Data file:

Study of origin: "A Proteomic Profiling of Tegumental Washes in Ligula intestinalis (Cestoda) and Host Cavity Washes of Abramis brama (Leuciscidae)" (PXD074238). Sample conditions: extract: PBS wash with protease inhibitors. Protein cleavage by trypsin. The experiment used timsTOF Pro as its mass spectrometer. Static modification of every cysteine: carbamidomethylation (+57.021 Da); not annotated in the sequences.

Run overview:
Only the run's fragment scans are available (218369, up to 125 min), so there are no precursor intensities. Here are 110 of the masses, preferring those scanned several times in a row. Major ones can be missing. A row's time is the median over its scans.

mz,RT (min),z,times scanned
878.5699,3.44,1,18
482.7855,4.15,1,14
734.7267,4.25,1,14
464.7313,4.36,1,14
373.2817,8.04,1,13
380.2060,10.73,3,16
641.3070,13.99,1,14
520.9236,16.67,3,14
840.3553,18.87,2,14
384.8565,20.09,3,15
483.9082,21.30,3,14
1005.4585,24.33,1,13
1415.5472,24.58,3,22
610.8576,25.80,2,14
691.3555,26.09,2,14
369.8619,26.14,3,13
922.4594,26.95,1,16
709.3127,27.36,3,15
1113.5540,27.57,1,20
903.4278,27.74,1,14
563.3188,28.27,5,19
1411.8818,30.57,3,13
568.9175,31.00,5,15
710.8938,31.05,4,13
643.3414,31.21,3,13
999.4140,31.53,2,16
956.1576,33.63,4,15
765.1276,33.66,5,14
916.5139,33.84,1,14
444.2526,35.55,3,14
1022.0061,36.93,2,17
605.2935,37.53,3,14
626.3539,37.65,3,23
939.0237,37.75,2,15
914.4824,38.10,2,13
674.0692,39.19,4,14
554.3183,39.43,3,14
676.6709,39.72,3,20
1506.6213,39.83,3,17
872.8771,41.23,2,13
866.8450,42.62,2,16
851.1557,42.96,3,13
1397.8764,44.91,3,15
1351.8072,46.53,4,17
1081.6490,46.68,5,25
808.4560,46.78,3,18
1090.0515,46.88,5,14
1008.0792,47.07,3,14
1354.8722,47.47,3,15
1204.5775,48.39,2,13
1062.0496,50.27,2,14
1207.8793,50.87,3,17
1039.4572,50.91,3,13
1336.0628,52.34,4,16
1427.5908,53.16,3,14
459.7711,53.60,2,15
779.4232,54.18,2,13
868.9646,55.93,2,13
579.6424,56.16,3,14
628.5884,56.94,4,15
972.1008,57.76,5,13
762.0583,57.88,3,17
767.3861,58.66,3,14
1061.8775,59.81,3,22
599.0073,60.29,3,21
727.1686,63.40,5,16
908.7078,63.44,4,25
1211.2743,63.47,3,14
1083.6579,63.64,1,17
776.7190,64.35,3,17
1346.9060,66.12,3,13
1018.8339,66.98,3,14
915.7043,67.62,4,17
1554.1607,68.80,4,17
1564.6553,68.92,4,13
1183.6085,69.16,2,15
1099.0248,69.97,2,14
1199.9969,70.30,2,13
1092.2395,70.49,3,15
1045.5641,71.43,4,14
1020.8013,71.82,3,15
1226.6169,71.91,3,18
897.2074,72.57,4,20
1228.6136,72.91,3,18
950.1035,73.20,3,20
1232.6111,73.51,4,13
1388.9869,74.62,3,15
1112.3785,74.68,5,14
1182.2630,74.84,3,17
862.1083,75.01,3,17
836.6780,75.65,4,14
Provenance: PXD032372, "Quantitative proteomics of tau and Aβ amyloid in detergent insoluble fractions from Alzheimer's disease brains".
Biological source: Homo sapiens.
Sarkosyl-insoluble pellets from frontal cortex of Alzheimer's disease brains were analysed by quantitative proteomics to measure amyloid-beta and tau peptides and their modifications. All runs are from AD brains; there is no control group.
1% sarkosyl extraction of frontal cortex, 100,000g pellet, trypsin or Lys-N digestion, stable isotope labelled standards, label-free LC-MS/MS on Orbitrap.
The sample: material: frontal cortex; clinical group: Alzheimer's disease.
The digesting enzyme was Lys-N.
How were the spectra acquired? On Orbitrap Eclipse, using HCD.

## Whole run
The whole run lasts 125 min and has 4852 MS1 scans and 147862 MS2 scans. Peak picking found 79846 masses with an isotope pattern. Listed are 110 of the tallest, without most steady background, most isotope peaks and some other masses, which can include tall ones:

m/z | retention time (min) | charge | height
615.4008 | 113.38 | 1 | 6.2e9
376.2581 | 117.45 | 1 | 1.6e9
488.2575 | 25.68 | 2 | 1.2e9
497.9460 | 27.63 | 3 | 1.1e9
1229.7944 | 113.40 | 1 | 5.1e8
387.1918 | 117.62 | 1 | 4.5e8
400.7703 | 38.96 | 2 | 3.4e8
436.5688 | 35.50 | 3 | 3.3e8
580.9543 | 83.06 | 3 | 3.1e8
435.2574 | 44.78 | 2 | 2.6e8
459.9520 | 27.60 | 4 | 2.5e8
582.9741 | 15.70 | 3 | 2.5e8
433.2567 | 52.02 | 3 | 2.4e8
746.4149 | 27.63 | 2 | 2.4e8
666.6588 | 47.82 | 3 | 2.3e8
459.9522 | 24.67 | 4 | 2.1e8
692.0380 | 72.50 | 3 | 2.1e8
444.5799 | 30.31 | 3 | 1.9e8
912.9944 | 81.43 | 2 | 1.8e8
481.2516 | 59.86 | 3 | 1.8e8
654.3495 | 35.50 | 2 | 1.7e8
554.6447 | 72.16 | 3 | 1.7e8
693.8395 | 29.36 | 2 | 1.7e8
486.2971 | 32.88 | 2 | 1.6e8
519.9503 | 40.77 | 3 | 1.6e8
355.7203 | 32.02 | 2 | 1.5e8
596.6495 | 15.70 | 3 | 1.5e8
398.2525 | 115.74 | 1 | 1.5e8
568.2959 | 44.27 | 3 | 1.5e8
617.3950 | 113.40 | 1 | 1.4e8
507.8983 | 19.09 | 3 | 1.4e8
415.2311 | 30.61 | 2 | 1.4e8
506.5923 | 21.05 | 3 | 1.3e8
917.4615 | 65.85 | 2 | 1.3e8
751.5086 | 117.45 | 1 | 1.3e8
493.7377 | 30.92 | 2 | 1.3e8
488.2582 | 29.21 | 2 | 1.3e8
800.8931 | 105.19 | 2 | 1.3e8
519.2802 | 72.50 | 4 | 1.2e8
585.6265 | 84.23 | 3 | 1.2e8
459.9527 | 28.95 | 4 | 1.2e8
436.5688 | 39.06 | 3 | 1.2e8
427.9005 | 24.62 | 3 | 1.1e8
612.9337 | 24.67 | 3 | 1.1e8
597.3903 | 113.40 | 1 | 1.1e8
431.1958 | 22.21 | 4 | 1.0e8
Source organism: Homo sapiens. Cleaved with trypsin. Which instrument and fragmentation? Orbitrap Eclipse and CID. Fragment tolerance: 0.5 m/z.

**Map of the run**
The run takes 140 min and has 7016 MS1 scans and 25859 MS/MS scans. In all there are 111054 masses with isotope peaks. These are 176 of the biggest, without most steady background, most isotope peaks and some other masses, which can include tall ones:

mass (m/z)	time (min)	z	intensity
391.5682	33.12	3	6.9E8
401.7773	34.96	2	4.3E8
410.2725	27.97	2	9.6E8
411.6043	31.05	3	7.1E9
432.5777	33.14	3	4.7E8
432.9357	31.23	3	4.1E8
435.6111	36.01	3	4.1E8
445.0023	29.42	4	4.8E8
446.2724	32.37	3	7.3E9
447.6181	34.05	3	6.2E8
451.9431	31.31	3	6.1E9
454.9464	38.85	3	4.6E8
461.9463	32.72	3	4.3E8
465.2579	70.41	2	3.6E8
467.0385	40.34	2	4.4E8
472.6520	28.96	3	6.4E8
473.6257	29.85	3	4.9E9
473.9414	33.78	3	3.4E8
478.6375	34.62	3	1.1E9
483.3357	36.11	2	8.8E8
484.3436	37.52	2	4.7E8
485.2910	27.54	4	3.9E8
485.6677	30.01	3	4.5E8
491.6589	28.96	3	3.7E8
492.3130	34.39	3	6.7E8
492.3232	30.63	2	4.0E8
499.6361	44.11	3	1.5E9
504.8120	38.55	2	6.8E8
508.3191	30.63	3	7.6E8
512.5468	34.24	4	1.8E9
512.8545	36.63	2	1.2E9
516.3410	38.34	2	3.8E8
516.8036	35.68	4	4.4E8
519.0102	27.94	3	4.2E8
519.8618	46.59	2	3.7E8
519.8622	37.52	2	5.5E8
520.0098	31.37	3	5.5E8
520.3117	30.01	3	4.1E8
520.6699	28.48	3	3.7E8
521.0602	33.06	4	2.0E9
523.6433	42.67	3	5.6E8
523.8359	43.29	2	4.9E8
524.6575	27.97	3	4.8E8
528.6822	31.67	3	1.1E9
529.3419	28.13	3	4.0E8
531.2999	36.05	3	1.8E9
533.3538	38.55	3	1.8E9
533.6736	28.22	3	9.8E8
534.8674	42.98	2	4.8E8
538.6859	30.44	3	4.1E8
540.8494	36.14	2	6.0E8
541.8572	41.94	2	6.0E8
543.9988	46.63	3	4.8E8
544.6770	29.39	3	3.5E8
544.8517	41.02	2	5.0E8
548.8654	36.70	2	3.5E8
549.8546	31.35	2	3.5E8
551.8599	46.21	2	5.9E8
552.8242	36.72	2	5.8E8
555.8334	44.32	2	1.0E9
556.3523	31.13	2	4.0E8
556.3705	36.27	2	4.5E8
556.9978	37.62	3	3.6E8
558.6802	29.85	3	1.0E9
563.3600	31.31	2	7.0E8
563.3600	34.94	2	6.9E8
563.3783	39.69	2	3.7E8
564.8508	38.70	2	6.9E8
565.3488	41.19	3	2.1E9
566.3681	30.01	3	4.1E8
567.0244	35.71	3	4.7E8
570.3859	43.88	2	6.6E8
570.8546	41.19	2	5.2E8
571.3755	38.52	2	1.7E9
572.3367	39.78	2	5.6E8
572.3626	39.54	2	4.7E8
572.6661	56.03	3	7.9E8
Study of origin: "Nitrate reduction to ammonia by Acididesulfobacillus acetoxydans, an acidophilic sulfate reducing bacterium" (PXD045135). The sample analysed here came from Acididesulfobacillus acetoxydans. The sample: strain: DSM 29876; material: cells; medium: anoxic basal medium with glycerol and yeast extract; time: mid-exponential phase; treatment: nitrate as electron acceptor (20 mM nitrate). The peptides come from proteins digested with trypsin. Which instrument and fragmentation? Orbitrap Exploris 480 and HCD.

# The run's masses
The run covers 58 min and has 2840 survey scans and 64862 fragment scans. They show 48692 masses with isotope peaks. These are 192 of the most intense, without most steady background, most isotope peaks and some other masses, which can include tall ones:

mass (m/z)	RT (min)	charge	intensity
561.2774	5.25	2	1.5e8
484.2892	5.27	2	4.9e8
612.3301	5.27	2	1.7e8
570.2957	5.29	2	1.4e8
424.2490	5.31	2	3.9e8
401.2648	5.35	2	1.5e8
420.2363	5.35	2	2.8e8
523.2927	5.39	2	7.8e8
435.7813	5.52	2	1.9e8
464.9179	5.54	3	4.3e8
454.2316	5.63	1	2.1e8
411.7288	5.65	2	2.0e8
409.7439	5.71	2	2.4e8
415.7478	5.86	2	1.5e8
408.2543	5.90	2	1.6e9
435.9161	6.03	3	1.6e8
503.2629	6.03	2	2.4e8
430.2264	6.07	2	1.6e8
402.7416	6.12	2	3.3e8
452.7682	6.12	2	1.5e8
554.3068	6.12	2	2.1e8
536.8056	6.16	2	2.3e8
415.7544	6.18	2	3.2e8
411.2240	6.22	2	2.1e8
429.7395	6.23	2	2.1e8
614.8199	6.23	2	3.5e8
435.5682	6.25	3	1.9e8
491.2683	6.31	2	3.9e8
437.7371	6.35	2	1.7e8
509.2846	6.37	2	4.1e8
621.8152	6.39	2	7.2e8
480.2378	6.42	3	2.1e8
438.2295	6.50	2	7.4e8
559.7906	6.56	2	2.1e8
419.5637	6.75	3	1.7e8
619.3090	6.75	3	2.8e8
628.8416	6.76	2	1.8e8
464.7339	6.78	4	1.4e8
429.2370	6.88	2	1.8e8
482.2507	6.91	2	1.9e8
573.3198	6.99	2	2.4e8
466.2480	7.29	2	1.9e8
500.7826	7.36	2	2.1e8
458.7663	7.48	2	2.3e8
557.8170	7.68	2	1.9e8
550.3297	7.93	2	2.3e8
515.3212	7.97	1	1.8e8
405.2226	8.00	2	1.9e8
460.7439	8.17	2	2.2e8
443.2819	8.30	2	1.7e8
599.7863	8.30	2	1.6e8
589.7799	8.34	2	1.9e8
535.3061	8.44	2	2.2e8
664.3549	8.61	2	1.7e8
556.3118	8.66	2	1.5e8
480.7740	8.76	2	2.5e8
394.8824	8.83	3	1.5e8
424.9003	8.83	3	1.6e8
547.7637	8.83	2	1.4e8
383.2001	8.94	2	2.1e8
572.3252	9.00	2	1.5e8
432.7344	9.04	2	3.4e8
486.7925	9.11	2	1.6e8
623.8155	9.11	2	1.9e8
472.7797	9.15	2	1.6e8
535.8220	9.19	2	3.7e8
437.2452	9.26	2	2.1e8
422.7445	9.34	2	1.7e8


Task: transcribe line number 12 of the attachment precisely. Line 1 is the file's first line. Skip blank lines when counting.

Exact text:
520.9236,16.67,3,14